Sharing hidden worlds through stories and improv

Storytellers, from left, David O'Shea, Lan Tran, Antonio Sacre, Ellen Switkes, Michael McCarty and Riva Akinshegun in front. Will McGarry / TMT

Young men from two local juvenile detention centers perform improvisational skits in conjunction with storytellers from the “Tales by the Sea”


By Sara Rosner / Special to The Malibu Times

Move over “Saturday Night Live,” the youth from the juvenile detention centers Camp David Gonzalez and Camp Vernon Kilpatrick are here with their own unique take on what they call “the art of improv.” Thirteen youths from the centers performed in correlation with six professional storytellers in a production entitled “Time and Again,” at the United Methodist Church of Malibu on Saturday.

The production, which was put on by the centers’ theatrical troupe, Locked Up in Malibu, began with a personal introduction from each of the centers’ cast members, who ranged in age from 14 to 18, and come from a variety of different backgrounds. One young man, Richard (last names are not allowed by the state Division of Juvenile Justice to be used), pointed out that they all share their current residence in common.

“We hail from two different, let’s just call them ‘gated communities,’ nestled in the Santa Monica Mountains,” Richard joked.

The storytellers also reflected some diversity with the experiences they shared with the audience. Michael McCarty, director of the storytelling program, the Griot Workshop, spoke about fighting for civil rights in Chicago in the 1960s, while Ellen Switkes talked about her daughter’s tumultuous journey into female sexuality, and David O’Shea told the audience about his experiences as a New York City cab driver.

In between each storyteller, the youth would put on an improvised skit based on the story they had just heard for the first time. The young men showcased their versatile talents and impersonated everything from cows and fish to politicians and God.

“I thought it was extraordinary,” audience member Wendy Kamenoff said of the youths’ performance. Kamenoff, who produces the storytelling series, “Tasty Words in Santa Monica,” said she was especially impressed with the youths’ resiliency.

“The mistakes were my favorite part, there was something refreshing about it,” Kamenoff said.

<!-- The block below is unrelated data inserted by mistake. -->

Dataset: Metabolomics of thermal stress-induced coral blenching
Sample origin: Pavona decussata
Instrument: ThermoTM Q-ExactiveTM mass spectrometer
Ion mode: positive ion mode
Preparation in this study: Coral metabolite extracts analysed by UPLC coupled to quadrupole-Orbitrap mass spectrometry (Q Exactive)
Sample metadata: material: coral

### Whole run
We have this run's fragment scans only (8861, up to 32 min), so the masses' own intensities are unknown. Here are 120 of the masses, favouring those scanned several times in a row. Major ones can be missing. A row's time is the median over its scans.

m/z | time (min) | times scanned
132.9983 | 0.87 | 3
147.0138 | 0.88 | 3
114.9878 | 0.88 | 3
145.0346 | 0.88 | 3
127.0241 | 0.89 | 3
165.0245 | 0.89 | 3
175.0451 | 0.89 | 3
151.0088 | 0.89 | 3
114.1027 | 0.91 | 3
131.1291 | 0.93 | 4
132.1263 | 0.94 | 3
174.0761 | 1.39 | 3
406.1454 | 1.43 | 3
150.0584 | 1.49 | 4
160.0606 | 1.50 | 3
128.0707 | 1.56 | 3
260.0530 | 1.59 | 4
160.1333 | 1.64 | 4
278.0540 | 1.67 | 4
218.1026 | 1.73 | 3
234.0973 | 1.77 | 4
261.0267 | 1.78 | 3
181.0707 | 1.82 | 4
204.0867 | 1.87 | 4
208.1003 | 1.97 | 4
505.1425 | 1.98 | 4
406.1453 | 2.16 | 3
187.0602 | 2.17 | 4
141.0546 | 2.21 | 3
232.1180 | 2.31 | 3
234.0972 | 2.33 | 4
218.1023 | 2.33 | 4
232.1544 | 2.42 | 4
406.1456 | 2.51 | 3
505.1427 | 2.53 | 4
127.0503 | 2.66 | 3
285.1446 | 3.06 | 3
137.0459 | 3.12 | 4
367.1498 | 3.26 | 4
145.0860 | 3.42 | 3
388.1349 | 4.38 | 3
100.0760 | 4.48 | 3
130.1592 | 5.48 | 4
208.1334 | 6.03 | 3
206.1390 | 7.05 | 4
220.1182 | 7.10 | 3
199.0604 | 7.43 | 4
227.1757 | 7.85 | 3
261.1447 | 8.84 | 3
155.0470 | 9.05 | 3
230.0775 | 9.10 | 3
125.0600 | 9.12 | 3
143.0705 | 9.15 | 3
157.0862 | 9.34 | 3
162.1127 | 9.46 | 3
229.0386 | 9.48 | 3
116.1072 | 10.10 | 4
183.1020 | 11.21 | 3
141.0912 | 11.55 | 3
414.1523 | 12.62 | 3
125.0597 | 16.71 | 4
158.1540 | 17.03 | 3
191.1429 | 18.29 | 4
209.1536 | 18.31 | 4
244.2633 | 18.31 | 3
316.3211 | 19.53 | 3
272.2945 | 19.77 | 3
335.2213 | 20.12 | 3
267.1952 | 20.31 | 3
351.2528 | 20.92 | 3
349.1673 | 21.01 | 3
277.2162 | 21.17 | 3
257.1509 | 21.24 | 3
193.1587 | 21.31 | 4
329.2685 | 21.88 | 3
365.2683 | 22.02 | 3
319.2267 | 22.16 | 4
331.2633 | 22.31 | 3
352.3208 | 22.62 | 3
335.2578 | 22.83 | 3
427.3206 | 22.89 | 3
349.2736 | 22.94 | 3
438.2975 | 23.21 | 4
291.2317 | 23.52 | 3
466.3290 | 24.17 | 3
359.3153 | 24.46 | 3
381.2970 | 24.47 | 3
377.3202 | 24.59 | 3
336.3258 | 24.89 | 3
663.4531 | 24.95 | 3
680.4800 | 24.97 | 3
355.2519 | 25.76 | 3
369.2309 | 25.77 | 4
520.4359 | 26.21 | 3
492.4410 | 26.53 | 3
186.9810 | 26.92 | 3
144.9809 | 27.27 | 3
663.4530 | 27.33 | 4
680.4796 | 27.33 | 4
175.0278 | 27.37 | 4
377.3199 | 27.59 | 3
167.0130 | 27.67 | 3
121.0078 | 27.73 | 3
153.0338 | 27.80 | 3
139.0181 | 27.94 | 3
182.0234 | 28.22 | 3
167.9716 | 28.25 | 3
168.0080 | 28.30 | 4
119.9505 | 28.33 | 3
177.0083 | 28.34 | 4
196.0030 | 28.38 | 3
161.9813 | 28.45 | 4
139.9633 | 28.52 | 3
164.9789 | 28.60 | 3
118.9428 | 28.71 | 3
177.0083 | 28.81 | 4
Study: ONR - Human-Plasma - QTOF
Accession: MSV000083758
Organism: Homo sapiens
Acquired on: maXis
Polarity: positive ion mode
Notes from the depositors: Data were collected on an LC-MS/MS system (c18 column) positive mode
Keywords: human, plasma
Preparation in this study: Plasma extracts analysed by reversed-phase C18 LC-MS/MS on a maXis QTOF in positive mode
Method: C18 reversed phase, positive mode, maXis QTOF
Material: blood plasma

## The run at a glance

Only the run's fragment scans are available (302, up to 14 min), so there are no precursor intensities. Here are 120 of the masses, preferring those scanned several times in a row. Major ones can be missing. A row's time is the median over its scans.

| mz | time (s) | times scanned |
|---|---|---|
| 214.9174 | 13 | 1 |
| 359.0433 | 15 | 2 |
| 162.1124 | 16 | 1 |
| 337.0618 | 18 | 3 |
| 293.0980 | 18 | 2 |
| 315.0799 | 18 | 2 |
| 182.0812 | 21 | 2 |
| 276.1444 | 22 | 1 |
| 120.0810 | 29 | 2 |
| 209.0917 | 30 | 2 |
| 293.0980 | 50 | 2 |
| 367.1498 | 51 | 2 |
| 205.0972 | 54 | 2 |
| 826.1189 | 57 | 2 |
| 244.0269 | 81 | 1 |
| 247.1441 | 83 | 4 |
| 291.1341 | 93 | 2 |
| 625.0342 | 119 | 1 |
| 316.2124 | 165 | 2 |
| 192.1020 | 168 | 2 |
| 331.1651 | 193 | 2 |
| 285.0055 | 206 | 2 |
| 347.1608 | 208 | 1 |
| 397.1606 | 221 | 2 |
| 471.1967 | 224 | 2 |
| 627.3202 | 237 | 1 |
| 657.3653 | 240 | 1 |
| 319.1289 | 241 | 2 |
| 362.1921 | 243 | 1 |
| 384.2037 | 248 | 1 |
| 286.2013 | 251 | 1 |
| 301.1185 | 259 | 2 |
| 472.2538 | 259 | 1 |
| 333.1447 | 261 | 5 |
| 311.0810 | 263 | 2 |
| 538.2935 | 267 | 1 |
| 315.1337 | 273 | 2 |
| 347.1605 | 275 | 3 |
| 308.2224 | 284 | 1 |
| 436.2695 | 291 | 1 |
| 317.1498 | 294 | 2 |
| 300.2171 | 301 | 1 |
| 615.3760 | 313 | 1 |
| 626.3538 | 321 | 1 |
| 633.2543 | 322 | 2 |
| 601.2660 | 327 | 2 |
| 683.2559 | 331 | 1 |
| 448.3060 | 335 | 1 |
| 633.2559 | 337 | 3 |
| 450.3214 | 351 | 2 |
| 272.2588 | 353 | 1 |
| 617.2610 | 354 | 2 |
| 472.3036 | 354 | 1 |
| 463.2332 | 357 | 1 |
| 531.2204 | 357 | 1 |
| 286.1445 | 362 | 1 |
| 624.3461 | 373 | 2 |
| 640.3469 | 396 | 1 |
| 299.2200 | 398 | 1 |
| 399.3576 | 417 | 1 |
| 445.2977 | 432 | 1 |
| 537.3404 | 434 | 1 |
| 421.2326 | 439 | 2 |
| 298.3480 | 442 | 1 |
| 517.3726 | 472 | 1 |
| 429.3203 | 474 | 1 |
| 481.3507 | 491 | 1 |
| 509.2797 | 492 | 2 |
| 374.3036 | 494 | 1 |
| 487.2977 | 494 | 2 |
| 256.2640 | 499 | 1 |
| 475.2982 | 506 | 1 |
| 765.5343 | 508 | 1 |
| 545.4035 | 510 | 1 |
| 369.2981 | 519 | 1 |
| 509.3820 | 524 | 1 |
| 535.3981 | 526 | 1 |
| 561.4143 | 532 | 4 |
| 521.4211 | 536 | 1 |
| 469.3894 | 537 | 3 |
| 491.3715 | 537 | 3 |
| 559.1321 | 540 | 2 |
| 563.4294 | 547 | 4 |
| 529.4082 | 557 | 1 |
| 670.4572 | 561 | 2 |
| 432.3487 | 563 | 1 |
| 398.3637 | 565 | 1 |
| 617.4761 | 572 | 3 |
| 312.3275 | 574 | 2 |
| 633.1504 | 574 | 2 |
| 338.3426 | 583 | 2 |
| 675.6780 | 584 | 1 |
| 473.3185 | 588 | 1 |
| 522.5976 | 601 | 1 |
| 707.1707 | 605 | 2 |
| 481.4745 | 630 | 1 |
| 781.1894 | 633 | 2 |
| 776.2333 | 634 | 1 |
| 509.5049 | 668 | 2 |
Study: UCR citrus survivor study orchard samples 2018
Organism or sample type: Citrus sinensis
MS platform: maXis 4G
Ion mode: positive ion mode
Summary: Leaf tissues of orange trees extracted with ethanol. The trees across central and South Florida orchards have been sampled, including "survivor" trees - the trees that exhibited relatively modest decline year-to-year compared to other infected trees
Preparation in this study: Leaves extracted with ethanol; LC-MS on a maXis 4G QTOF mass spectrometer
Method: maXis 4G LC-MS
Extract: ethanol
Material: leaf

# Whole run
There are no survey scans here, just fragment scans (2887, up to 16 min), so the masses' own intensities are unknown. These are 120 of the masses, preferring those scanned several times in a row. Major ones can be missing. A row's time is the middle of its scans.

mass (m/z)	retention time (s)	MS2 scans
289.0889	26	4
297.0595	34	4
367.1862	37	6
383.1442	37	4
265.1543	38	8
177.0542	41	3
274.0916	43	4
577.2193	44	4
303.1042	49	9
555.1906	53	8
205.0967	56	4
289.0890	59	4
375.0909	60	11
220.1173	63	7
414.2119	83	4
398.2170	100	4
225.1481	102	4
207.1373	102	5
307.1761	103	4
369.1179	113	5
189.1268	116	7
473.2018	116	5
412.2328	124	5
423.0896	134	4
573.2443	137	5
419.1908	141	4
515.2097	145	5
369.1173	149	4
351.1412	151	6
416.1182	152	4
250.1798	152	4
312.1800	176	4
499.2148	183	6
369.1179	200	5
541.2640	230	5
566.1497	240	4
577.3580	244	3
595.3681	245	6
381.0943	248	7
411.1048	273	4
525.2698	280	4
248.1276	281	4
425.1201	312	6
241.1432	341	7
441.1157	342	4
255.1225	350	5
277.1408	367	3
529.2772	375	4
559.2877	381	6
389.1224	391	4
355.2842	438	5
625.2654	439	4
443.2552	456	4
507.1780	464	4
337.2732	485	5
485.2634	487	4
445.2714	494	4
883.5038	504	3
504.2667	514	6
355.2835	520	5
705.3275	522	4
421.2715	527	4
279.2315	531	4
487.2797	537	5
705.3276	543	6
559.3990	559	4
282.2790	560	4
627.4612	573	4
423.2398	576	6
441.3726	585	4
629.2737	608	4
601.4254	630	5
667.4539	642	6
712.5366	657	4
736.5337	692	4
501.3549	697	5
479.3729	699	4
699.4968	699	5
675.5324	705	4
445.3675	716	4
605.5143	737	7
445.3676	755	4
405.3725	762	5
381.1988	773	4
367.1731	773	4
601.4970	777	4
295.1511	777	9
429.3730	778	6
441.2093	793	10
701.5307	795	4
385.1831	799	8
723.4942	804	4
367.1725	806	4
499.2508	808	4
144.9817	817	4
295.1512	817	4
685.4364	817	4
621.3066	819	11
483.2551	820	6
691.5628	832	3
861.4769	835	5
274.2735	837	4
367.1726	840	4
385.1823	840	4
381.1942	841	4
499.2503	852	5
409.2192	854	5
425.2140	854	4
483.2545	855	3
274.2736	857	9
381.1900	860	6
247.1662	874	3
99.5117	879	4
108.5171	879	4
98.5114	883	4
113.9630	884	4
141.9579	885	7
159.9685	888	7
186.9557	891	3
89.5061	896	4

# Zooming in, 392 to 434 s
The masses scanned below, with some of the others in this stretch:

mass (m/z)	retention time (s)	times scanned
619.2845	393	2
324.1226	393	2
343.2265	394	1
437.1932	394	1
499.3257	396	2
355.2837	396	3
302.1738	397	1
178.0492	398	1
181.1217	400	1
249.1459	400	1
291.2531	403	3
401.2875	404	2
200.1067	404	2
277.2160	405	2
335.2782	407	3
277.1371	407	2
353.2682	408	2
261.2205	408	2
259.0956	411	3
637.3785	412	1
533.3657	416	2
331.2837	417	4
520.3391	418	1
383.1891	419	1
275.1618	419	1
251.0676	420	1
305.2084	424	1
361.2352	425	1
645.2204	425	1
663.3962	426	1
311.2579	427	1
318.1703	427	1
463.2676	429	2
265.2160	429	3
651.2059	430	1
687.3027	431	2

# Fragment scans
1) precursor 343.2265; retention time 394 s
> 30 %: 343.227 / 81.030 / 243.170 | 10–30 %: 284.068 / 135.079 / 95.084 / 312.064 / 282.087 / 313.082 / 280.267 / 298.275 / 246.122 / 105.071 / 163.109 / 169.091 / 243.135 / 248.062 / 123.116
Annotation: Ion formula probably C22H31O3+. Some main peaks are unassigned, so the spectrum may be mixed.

Though the young men made it look easy, they had practiced and prepared for nearly two months before the show, working with Malibu resident Susie Duff, who has mentored and taught improv technique to the youth of Camp Vernon Kilpatrick for the past seven years. One of the members, Tyron, spoke about the difficulties of improv after the first performance.

“At first it was kind of difficult…just thinking on your feet, but I got used to it,” Tyron said. “I had fun doing it.”

Switkes said the boys performed better as the show continued.

“As the show went on, you could see them getting more and more relaxed,” Switkes said.

After the storytellers had performed and the youths had finished their final skit, the young men invited all the storytellers to the stage and told them how they had been affected by each tale.

One young man, Gary, was especially touched by Switkes’ story about her daughter.

“My parents used to tell me not to hurt girls, but I didn’t listen,” Gary said. “Now that I’ve heard your story as a mother with a daughter, it made me look at it a different way now.”

Anne Buxie put on the production in coordination with her storytelling program, “Tales by the Sea,” which she has produced in Malibu for more than 11 years. She believes in the value of storytelling and that the program will help the young men to express themselves and become better members of society.

“It’s just another way to get them integrated back into the community,” Buxie said. “If we don’t start to hear each others’ stories, how in the world can we expect to create peace?”

O’Shea agreed, saying that storytelling and improv gives these young men a unique opportunity to work together.

“Everyone has these worlds and these worlds are hidden from us,” O’Shea said. “They had to share…No one left each other out in the end.”

Tyron said the performance had taught him a great deal about life and about himself. “I learned when you go out and do your best, it will come out the best,” Tyron said.

Though there are no performances planned definitely for the future, Buxie said she is considering working with the young men again in the spring of 2006.